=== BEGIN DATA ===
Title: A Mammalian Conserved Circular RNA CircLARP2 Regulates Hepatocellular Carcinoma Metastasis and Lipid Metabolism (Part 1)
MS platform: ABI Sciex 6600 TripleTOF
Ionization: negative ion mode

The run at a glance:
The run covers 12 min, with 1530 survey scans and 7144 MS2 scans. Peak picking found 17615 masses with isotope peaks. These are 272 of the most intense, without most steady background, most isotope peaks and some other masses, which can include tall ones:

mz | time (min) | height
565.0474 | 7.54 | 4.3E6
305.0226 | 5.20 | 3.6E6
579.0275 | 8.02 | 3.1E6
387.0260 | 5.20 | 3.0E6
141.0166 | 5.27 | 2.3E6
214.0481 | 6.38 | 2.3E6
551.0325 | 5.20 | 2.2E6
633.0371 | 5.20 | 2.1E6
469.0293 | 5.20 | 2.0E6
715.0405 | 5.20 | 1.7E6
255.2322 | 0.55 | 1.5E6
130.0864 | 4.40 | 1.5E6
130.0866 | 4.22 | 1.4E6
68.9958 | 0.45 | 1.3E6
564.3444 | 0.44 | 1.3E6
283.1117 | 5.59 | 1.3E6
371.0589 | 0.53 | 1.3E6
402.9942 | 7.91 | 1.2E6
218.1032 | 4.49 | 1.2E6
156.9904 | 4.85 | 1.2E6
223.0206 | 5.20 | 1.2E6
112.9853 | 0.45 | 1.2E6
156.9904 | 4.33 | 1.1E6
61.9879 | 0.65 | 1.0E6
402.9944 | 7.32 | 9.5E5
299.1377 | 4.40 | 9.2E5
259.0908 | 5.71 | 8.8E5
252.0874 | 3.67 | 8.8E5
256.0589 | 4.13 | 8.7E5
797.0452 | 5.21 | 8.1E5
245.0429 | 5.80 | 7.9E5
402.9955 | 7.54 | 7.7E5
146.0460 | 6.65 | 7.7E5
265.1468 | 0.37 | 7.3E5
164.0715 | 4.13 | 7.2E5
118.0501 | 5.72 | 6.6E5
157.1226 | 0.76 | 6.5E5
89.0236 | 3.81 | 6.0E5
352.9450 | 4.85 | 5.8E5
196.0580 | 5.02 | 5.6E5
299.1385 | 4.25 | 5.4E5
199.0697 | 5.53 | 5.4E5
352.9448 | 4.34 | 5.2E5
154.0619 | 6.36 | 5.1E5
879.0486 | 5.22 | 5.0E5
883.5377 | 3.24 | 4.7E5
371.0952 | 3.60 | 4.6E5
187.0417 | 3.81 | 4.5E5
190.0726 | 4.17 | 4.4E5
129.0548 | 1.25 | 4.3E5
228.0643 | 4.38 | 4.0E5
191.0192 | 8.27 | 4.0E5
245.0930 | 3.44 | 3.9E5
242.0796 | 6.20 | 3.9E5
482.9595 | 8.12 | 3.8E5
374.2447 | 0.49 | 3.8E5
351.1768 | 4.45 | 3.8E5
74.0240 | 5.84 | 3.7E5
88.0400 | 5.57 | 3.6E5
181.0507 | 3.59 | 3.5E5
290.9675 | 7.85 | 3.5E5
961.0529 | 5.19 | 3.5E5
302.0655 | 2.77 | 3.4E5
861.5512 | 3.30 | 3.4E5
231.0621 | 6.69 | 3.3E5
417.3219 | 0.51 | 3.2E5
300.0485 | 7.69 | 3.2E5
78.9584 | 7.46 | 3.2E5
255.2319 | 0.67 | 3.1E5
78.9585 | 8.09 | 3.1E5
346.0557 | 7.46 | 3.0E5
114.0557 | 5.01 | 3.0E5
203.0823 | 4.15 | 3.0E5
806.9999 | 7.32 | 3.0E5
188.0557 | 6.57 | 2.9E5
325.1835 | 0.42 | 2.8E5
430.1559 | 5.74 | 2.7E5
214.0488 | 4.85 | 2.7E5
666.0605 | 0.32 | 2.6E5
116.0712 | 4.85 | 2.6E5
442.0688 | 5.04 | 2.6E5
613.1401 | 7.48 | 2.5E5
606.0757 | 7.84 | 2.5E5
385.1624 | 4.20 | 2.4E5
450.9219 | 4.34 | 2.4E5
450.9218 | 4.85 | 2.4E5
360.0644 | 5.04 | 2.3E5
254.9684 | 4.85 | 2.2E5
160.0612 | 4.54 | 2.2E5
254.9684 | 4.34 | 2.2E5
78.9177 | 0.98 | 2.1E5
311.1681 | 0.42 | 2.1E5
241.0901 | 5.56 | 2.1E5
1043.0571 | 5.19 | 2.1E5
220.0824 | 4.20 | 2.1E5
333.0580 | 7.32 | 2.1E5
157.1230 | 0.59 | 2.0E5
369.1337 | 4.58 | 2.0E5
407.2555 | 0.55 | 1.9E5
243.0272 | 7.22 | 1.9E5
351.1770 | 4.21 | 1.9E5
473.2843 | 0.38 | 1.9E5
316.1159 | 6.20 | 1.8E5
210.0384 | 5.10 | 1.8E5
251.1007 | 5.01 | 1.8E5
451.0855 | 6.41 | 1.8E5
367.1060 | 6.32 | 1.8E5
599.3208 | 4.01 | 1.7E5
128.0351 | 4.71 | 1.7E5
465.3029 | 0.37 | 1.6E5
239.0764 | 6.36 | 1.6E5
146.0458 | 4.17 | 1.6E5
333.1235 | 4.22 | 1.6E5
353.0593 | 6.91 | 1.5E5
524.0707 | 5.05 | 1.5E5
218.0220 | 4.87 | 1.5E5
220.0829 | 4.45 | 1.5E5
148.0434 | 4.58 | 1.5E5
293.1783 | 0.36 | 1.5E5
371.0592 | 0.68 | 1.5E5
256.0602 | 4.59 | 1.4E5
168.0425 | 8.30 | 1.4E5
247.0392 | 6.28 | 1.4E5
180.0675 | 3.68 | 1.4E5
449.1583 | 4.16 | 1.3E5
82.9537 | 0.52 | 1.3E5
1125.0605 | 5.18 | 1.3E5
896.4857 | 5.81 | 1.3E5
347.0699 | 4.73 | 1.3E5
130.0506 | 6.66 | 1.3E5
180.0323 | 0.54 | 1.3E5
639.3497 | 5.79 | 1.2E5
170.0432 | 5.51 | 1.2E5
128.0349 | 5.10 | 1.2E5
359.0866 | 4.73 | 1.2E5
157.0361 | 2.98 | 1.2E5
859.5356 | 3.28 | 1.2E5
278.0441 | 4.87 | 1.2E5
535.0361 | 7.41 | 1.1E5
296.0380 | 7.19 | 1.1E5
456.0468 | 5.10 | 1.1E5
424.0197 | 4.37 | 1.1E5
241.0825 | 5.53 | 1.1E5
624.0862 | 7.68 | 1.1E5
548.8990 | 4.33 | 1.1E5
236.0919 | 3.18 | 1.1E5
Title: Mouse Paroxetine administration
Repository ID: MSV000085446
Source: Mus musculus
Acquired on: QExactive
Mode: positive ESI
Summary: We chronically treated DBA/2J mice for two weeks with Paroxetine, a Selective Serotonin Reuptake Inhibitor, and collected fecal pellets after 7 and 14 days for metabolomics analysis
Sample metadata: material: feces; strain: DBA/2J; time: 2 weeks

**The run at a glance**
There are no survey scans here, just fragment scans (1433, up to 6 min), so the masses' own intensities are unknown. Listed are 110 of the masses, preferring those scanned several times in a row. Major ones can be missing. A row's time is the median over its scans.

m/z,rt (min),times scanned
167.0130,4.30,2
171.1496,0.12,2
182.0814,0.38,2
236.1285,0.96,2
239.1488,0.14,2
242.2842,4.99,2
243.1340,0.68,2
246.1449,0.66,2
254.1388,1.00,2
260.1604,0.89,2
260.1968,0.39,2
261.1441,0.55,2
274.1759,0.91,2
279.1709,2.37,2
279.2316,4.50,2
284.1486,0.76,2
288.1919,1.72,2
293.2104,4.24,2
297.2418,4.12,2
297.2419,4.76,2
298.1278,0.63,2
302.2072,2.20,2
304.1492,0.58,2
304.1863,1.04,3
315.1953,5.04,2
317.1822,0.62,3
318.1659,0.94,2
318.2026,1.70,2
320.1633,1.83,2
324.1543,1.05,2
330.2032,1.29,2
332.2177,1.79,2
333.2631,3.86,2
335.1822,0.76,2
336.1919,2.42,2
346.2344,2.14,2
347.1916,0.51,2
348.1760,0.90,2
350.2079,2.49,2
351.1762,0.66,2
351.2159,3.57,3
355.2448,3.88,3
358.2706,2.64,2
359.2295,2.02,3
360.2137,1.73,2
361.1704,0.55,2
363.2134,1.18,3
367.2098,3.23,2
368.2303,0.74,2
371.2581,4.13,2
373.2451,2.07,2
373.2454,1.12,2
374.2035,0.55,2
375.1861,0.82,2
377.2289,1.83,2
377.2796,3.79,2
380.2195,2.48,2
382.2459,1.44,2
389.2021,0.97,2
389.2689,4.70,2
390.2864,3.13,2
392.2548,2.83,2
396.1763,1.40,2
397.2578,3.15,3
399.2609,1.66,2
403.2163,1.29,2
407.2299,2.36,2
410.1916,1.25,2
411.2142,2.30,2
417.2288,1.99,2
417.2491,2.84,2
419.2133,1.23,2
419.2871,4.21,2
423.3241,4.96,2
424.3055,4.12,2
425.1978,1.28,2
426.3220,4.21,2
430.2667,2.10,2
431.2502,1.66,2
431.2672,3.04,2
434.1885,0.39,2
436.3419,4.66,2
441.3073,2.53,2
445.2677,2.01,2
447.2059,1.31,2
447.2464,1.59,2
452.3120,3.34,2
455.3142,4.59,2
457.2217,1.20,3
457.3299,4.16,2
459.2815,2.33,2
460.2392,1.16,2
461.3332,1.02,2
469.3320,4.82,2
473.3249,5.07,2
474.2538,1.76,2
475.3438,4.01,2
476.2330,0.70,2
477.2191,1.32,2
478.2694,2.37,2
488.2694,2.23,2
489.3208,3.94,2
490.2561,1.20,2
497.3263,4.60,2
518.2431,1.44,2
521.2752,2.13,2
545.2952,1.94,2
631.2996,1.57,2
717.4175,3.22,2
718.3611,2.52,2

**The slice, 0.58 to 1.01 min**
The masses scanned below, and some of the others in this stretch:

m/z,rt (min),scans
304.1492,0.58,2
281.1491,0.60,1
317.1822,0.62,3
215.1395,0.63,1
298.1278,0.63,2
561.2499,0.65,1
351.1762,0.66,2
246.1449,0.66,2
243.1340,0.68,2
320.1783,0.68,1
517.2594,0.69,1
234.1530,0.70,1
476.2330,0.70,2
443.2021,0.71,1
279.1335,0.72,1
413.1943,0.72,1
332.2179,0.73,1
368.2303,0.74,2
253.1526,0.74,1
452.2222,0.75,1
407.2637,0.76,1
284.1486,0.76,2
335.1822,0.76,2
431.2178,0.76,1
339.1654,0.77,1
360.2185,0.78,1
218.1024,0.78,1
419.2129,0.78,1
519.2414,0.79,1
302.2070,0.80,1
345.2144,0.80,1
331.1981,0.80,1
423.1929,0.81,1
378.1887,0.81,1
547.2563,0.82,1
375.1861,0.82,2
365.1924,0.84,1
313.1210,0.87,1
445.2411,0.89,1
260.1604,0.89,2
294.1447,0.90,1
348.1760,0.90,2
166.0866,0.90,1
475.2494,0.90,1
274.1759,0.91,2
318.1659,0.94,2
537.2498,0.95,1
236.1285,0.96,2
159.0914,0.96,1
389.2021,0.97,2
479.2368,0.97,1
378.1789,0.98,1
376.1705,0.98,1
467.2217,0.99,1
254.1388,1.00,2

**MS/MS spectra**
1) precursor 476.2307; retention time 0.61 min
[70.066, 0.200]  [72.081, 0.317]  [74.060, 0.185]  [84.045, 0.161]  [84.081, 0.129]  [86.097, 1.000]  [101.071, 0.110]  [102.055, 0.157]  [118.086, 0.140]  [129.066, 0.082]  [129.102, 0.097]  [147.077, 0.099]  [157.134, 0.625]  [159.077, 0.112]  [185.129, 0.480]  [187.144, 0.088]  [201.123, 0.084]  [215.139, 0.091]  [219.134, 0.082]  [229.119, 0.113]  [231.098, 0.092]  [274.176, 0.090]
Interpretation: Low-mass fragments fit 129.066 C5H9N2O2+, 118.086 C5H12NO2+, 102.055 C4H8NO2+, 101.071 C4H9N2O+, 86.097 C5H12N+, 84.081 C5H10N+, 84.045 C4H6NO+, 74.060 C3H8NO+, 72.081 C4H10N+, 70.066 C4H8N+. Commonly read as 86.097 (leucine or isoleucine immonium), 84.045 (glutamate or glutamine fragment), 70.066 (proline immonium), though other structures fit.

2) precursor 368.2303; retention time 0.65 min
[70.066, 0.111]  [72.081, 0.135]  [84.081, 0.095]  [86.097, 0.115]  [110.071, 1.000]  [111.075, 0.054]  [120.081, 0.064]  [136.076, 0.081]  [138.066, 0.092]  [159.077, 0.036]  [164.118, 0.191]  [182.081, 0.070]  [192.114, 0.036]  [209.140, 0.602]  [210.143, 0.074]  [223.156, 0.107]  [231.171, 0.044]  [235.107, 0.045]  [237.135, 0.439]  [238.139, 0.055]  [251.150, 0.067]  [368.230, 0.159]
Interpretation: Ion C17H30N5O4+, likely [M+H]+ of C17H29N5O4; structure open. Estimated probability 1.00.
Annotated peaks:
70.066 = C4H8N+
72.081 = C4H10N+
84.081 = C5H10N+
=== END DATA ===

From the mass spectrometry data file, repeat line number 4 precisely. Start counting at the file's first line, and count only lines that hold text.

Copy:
The run at a glance: